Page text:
Please note that this post was first published in February 7, 2018, and some of the details, links and offers may no longer be active.
The world heritage listed site of Shark Bay in WA provided the most vivid, mind-bending colours and textures that I have had the pleasure to point my camera at in my 20 years as a photographer.
The geology and history of how these amazing scenes have formed over time is super interesting (will let you look that up if you are like) But this blog / set of images are all about the visuals, visuals that I am still trying to comprehend a few weeks after the event.
I was lucky enough to get up in a small plane and circle around some of the key spots in the Shark Bay area.
It’s such a unique environment where the red cliffs kiss up against the calm, turquoise waters, while the sand, sea and dirt gets constantly shaped by the Wild West Oz winds. It provides some breath taking scenes especially if you are up 3000 feet in the sky.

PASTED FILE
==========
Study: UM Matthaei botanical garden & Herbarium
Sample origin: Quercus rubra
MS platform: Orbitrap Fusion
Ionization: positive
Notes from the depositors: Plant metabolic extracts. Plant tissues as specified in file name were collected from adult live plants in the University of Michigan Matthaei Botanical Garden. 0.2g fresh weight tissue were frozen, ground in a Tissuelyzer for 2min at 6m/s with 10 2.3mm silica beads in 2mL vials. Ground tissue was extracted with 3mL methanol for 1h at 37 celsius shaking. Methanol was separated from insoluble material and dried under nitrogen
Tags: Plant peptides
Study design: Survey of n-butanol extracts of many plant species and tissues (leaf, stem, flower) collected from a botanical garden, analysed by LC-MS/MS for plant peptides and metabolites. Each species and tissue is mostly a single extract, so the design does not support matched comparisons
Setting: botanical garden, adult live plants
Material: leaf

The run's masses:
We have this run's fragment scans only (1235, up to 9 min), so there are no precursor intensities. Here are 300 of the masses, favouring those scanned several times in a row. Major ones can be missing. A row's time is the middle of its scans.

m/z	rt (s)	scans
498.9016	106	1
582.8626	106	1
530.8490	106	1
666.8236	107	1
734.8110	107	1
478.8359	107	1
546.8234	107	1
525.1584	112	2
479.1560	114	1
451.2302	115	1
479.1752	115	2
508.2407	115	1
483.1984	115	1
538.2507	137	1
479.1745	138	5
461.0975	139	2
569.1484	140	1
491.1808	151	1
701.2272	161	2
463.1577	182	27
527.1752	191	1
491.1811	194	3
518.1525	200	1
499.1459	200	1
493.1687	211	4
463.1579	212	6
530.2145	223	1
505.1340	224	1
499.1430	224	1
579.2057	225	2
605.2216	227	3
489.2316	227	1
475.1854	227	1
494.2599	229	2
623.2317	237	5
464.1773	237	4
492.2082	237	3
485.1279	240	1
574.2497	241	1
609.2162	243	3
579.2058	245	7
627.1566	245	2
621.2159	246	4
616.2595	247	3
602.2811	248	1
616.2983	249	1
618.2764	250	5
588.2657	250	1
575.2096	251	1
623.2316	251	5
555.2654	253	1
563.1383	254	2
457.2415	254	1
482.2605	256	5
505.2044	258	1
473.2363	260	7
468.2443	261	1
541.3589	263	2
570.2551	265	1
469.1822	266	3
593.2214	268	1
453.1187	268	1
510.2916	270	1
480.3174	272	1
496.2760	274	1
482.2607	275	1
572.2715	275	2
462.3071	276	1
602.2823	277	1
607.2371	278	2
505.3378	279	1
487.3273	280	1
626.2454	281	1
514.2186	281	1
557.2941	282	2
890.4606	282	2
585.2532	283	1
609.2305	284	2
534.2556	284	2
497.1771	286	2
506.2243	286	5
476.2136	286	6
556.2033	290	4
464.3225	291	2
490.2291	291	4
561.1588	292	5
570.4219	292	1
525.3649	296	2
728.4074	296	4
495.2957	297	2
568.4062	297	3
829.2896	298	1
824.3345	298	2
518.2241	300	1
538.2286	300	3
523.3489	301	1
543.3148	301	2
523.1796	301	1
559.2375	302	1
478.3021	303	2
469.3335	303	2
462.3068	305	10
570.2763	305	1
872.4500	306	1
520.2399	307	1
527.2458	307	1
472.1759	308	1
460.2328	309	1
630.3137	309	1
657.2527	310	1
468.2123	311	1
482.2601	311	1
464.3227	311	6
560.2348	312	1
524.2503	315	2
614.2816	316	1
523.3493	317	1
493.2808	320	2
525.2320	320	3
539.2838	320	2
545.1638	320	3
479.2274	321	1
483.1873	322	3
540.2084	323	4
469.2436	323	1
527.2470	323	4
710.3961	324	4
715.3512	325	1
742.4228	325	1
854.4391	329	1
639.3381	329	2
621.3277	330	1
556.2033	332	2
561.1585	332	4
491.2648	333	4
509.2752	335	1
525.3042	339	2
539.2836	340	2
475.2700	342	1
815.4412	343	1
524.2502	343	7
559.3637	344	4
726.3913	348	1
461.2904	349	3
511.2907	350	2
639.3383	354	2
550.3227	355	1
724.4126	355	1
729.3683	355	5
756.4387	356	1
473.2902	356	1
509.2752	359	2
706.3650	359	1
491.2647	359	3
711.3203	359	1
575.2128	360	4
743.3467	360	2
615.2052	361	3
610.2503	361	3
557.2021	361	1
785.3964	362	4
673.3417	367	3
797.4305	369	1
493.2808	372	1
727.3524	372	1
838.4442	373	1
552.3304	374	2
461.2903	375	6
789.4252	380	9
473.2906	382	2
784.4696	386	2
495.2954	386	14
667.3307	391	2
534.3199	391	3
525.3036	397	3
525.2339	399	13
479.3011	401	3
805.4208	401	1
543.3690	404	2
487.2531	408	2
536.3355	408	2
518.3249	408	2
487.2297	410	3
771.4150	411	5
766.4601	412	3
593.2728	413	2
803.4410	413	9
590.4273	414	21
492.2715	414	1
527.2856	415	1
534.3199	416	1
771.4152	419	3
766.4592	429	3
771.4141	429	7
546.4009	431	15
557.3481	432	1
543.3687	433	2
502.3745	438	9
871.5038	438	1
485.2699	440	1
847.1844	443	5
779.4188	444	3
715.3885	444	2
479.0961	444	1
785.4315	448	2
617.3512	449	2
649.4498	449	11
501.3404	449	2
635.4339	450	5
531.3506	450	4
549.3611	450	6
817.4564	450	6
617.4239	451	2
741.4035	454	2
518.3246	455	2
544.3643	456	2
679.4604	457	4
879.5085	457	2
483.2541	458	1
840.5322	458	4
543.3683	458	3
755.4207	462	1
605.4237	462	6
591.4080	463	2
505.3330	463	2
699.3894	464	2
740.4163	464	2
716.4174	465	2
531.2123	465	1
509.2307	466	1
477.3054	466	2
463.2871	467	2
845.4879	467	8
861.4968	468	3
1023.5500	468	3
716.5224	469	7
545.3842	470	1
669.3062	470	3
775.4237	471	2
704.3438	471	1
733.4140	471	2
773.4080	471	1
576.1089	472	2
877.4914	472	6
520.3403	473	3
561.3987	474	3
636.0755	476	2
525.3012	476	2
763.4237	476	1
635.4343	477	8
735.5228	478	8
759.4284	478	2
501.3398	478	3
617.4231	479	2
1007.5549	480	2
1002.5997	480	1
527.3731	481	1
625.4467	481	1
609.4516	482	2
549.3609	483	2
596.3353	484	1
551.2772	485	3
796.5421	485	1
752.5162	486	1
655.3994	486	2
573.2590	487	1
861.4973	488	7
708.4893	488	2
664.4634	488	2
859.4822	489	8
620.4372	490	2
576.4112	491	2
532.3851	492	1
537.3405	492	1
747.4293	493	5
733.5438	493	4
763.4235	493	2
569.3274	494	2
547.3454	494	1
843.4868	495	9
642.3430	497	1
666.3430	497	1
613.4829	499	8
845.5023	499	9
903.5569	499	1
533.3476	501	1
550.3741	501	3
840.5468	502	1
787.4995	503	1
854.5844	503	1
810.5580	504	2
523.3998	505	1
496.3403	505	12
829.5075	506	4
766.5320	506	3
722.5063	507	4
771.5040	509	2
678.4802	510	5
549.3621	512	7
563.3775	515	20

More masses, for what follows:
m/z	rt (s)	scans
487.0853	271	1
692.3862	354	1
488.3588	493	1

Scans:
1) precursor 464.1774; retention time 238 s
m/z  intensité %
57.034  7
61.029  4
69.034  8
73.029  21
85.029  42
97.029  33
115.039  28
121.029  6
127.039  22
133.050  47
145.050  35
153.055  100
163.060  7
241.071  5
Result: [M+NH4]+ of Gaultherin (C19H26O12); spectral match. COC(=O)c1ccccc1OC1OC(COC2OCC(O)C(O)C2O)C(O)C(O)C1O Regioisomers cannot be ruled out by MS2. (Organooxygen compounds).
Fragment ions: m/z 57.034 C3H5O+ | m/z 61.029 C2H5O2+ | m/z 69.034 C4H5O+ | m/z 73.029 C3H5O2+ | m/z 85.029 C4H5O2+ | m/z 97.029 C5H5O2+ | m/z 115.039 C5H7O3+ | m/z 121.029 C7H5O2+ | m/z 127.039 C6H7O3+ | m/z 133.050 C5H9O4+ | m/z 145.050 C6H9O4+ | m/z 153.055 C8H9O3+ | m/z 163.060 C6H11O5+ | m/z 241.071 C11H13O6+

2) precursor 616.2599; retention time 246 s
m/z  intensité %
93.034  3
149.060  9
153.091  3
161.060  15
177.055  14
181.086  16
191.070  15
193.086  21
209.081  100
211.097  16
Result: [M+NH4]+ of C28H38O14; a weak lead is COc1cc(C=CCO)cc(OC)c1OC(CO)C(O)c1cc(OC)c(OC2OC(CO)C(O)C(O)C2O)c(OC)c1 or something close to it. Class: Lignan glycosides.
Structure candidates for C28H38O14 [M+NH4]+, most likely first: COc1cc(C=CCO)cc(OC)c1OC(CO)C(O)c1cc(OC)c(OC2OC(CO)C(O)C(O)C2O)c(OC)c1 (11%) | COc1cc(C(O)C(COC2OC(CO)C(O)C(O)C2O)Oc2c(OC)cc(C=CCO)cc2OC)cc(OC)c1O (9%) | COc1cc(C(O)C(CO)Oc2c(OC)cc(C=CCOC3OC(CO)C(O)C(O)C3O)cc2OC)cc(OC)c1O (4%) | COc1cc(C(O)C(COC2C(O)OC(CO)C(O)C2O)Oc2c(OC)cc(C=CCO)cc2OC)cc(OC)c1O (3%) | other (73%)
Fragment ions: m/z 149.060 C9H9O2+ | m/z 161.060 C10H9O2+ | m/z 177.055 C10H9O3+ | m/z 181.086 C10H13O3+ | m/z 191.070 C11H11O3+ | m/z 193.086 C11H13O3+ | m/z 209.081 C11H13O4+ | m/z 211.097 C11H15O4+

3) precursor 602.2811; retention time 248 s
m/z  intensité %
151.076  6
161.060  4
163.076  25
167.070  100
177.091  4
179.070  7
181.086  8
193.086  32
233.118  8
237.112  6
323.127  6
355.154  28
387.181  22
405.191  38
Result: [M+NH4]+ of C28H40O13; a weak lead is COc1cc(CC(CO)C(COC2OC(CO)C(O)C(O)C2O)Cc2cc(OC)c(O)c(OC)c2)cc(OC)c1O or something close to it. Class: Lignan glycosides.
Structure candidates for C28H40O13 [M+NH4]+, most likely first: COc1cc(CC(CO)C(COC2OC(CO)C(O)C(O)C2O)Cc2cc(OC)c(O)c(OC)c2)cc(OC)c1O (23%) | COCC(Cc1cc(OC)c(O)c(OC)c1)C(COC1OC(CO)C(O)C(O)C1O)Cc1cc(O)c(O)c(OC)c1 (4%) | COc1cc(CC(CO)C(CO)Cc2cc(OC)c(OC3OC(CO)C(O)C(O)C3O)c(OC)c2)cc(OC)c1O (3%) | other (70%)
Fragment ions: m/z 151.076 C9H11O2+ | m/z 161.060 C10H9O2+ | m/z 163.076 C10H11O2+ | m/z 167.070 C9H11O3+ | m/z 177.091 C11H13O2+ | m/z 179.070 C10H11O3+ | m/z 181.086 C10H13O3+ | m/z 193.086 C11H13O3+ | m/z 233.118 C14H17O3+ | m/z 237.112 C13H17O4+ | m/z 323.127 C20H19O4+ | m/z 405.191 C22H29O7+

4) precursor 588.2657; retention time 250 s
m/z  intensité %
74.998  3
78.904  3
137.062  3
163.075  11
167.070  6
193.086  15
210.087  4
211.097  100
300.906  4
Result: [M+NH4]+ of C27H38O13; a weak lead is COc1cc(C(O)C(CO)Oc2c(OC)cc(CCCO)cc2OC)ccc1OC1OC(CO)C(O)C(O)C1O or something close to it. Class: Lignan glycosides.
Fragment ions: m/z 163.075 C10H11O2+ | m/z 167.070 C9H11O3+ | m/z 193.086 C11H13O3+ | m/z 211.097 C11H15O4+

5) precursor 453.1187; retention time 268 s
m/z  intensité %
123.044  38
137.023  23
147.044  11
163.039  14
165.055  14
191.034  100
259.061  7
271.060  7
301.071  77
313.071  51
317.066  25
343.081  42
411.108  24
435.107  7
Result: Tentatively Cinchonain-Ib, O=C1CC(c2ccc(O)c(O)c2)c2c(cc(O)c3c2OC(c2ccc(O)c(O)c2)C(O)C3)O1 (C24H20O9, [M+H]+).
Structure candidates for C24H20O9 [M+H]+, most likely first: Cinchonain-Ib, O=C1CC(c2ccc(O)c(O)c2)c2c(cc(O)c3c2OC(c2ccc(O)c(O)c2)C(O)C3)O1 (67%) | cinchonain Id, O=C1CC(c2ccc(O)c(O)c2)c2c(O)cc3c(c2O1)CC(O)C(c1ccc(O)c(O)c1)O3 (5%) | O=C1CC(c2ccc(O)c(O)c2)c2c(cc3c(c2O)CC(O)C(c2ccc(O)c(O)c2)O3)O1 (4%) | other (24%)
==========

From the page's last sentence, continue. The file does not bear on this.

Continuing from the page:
My pilot was on point, tilting the plane on its side as the light came perfectly over the scenes below… looking through the viewfinder as a plane goes sideways does make you a little giddy, but that uneasy feeling was quickly over ridden by the sheer brilliance of what was below.
I hope you enjoy this series of pictures. It has been a long time dream to achieve some aerials like this and the experience will be with me forever more.
Other than the aerial aspect, there is also abundant wildlife in Shark Bay; we kayaked with reef sharks, rays and turtles. We spotted Dugongs feeding on seagrasses from the cliffs, found our first Thorny Devil lizard and spent hours at the famous Shell beach. Shark Bay goes into our top 3 places in Australia.